Amnesty International publishes ‘Blueprint for Action’ to end refugee and migrant deaths in the Mediterranean
On the eve of an emergency summit in Brussels, Amnesty International today published a Blueprint for Action calling on European governments to take immediate and effective steps to end the ongoing crisis that has seen thousands die in the Mediterranean.
The briefing, Europe’s sinking shame: The failure to save refugees and migrants at sea, documents testimonies of shipwreck survivors and senior officers in the Italian navy and coast guard. It details the limitations of current search and rescue operations in the Mediterranean and proposes recommendations to address these challenges. The Blueprint shows that the end of Italy’s Mare Nostrum search and rescue programme can be linked to an increase in deaths at sea, details where these refugees and migrants come from and how Europe has left this group with few alternatives that they must risk their lives.
If figures from the latest incidents are confirmed, as many as 1,700 people will have perished this year. 100 times more than in the same period in 2014. The myth that Mare Nostrum acted as a ‘pull factor’ is also dispelled as more refugees and migrants are attempting these dangerous crossings. This year has seen record numbers trying to cross Europe by sea with 24,000 arriving in Italy so far.
Colm O’Gorman, Executive Director of Amnesty International Ireland said: “It is quite clear that ending Italy’s Mare Nostrum operation has cost lives and will continue to do so unless Europe takes urgent action. Operation Triton, its replacement has neither the mandate nor resources so deal with the scale of the crisis. At the very least, and as a matter of the utmost urgency, the European Union can fund or equip the Italian and Maltese navies and coast guards so there is a search-and-rescue operation in the middle Mediterranean.”
In 2014, when Mare Nostrum was operational Italian authorities rescued over 166,000 people and the death-rate among those making the crossing was 1 in 50. In the first three and a half months of 2014, this figure was 1 in 23. It is clear that Operation Triton, Mare Nostrum’s replacement has neither the mandate nor the resources to save lives at sea.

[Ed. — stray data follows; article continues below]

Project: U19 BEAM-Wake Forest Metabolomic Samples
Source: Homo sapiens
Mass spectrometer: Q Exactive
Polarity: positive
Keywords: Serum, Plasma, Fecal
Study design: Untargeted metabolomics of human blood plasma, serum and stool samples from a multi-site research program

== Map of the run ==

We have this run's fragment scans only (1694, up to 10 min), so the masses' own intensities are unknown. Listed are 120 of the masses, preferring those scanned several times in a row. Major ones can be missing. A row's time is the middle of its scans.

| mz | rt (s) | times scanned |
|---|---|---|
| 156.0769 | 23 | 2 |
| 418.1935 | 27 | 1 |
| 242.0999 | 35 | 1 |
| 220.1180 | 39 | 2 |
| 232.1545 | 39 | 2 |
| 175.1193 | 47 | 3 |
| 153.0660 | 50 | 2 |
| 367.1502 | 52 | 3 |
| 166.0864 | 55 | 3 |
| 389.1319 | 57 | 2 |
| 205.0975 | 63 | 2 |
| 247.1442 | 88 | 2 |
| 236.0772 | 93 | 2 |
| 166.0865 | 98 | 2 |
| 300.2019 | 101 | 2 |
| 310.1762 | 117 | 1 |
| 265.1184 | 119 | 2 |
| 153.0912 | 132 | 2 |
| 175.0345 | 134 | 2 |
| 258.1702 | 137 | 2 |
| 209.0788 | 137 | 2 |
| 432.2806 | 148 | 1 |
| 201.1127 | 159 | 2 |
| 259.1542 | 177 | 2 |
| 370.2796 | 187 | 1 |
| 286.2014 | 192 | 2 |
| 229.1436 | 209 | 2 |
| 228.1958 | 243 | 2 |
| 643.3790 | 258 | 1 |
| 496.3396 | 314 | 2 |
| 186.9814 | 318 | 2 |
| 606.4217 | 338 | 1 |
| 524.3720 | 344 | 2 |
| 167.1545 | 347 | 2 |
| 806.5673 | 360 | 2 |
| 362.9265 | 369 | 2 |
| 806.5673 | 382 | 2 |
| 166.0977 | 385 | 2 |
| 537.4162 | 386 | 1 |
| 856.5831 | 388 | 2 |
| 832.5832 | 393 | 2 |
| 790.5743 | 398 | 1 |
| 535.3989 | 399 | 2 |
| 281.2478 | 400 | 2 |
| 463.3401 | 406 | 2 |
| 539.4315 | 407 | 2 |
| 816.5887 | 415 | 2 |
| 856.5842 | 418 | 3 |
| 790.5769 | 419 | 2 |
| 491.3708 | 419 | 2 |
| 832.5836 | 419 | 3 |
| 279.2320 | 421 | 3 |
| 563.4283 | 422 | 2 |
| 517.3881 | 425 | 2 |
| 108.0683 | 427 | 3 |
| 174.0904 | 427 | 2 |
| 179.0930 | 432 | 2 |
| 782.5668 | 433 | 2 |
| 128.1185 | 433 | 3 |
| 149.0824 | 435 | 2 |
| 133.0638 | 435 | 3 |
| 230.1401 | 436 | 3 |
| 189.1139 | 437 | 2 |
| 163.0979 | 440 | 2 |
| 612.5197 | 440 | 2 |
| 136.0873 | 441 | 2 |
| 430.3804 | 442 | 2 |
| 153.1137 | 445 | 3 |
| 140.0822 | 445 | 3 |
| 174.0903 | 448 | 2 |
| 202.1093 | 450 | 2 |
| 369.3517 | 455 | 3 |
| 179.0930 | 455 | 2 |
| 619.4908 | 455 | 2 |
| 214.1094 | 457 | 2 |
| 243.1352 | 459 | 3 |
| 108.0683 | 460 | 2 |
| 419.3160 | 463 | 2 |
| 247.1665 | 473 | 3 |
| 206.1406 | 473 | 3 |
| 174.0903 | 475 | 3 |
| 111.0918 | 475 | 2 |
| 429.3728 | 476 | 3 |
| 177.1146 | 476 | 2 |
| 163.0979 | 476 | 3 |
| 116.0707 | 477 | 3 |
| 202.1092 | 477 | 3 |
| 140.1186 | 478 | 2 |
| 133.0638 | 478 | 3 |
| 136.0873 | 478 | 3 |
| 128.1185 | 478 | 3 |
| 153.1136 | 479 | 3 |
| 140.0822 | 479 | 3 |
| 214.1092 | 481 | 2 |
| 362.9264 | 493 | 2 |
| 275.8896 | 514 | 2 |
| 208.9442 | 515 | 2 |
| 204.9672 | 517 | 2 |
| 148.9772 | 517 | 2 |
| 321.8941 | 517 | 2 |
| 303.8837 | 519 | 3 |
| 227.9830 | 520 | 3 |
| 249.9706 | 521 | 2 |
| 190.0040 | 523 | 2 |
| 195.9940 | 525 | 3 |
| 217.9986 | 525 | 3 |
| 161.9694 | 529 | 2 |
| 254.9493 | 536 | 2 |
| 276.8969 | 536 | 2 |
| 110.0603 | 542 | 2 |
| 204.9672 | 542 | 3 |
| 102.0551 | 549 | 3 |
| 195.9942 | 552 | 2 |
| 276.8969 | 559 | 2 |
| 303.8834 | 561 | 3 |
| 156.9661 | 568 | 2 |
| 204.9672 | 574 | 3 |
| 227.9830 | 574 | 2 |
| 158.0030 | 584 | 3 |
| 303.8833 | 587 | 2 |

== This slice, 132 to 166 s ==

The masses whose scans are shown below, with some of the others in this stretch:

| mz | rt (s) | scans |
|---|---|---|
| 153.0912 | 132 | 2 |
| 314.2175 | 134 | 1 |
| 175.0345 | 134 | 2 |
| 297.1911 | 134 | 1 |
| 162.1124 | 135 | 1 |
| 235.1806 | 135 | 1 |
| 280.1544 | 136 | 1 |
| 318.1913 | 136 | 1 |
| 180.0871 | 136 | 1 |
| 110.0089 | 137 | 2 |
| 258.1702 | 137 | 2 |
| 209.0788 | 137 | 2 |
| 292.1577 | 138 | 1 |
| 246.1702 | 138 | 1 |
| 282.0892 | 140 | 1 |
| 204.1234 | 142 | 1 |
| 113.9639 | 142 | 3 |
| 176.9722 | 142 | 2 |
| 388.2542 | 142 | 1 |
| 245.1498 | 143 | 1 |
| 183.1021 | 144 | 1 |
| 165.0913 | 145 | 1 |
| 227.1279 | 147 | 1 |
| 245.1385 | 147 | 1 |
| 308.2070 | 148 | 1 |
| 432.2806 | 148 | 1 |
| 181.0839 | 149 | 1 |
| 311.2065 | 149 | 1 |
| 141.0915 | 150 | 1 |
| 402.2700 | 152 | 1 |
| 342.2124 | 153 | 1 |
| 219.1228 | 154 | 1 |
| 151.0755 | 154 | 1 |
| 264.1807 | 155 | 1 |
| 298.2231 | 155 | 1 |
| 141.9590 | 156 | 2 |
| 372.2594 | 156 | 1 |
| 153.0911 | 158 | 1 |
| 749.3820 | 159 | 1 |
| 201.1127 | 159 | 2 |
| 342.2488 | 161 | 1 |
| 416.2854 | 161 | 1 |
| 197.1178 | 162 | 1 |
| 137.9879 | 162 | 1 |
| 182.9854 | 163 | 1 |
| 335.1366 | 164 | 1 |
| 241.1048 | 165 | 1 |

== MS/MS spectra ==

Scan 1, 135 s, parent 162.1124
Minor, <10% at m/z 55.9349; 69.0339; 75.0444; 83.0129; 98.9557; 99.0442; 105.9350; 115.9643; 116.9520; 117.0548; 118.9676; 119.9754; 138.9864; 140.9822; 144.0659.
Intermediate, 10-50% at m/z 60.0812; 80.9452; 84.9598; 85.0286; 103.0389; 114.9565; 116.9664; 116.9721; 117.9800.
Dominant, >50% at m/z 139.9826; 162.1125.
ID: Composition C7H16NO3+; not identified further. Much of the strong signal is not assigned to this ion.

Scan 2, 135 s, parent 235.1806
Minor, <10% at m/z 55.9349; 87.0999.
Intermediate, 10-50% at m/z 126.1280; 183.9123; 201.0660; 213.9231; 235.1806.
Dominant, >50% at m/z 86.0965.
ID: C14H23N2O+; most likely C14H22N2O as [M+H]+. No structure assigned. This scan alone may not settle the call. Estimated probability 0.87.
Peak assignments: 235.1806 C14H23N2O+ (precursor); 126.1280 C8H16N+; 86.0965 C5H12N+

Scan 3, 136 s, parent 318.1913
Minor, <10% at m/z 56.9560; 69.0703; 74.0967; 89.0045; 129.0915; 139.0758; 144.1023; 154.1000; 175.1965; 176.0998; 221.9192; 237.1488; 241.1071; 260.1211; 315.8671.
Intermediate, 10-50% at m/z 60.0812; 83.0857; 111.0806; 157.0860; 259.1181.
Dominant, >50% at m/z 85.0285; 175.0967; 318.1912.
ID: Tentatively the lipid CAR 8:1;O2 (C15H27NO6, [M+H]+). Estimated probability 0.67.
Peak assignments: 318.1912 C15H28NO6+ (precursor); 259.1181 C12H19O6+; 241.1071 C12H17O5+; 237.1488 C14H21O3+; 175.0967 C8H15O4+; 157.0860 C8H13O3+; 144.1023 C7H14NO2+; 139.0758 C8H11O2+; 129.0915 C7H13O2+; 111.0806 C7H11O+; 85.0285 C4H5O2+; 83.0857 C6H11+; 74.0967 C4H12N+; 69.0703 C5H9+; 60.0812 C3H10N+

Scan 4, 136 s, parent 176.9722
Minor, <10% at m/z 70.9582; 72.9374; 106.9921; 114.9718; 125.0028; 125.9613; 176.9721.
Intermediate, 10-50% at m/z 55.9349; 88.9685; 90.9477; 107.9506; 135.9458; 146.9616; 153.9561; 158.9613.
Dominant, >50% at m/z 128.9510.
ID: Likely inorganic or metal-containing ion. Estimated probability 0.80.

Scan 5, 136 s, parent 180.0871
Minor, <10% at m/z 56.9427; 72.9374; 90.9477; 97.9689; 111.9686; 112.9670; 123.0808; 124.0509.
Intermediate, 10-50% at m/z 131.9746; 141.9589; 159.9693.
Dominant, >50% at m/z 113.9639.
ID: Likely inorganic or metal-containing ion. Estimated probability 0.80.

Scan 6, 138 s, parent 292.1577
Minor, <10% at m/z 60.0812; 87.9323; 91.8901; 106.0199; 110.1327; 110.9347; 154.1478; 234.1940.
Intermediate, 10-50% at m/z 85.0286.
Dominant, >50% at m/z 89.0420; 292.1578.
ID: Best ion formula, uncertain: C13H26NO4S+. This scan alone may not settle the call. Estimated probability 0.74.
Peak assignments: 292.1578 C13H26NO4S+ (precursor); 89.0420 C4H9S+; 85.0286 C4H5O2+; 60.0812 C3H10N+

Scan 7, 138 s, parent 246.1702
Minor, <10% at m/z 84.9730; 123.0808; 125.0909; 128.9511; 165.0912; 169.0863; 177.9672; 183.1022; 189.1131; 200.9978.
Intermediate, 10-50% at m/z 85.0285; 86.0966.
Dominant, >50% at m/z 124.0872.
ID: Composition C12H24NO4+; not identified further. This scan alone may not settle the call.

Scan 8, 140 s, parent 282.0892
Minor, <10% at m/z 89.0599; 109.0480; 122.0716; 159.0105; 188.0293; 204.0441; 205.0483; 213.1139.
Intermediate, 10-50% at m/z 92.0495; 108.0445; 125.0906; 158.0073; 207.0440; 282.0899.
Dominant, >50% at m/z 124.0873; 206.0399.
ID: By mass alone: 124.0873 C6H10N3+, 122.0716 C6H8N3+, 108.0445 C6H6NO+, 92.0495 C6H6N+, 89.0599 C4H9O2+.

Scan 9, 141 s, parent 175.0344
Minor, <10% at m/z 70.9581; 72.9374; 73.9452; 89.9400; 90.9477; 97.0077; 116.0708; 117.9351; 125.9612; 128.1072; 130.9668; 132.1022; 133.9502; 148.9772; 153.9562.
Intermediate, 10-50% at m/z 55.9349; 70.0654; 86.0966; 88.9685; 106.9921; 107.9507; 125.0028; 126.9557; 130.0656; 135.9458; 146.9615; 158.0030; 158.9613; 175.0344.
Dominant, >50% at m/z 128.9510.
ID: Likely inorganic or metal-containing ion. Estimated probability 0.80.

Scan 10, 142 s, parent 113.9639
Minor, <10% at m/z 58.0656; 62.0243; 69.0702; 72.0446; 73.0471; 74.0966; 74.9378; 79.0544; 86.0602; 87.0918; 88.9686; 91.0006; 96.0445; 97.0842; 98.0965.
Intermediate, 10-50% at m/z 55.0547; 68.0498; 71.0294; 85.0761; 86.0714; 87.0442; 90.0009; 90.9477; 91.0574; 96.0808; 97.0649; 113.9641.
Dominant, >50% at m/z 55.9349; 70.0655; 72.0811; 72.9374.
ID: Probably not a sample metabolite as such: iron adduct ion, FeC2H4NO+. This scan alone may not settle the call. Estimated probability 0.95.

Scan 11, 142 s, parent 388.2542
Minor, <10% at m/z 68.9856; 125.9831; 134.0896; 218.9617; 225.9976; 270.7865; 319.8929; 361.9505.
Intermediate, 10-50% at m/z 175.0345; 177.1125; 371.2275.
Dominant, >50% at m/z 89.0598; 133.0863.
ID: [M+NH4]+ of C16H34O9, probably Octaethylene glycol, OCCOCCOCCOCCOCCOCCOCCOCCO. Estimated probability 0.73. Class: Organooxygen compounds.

Drowning by numbers
On 18 April 2015 estimates suggest that more than 800 migrants and refugees drowned during an attempted rescue by a merchant ship. Their boat capsized as those on board surged to one side, according to the coast guard.
This echoes the testimonies of survivors of other tragedies in Amnesty International’s briefing. Mohammad, a 25-year-old Palestinian man from Lebanon described how, on 4 March 2015, the boat he was on with 150 people aboard capsized when a large tug boat approached to assist them. “They threw a rope ladder…Many tried to get on it and the boat capsized …I fell into the water…Immirdan, a Syrian woman died with her one-year old son.”
On 8 February 2015 following a distress call, Italian coast guards braved high seas and freezing temperatures to rescue 105 people from an overcrowded dinghy. Their boat was part of a group of four that had set off from Libya the day before and got into trouble. A total of more than 330 refugees and migrants died on that day. Apart from two commercial vessels in the area, only the Italian coast guard was available to provide assistance. But facilities on the two uncovered patrol boats were insufficient to provide warmth and shelter to the rescued and 29 of them died of hypothermia on board. Salvatore Caputo, a nurse on board one of the coast guard vessels, told Amnesty International: “To keep them warm we made them rotate inside the cabin, but it was all very difficult…I felt so enraged: saving them and then seeing them die like that.”
Ready to act
Colm O’Gorman said, “Our report shows that ending Mare Nostrum has not led to a drop in the number of people trying to cross the Mediterranean but it can be reasonably linked to an increase in the numbers of those dying at sea. “The Italian navy reported to Amnesty International that it stands ready and can re-start a humanitarian operation in 48-72 hours. But they cannot do it alone. “This week we have seen EU Ministers acknowledge the problem which is a positive change from the previous policy of denial and inaction. Tomorrow’s emergency summit must detail concrete steps – the full scope of operations, the resources and assets to be made available and a clear timeframe for delivery.
“A theory developed that doing nothing would halt the flow of people. This has been shown to be a fallacy. Ireland and every EU member state must play its part to ensure the EU responds to this escalating crisis. There are no longer any excuses.”
John Dalhusien, Amnesty International’s Director for Europe and Central Asia said, “Europe’s negligence in failing to save thousands of migrants and refugees who run into peril in the Mediterranean as akin to firefighters refusing to save people jumping from a towering inferno. European leaders gathering in Brussels have an historic opportunity to end this spiralling tragedy. They can finally take action.”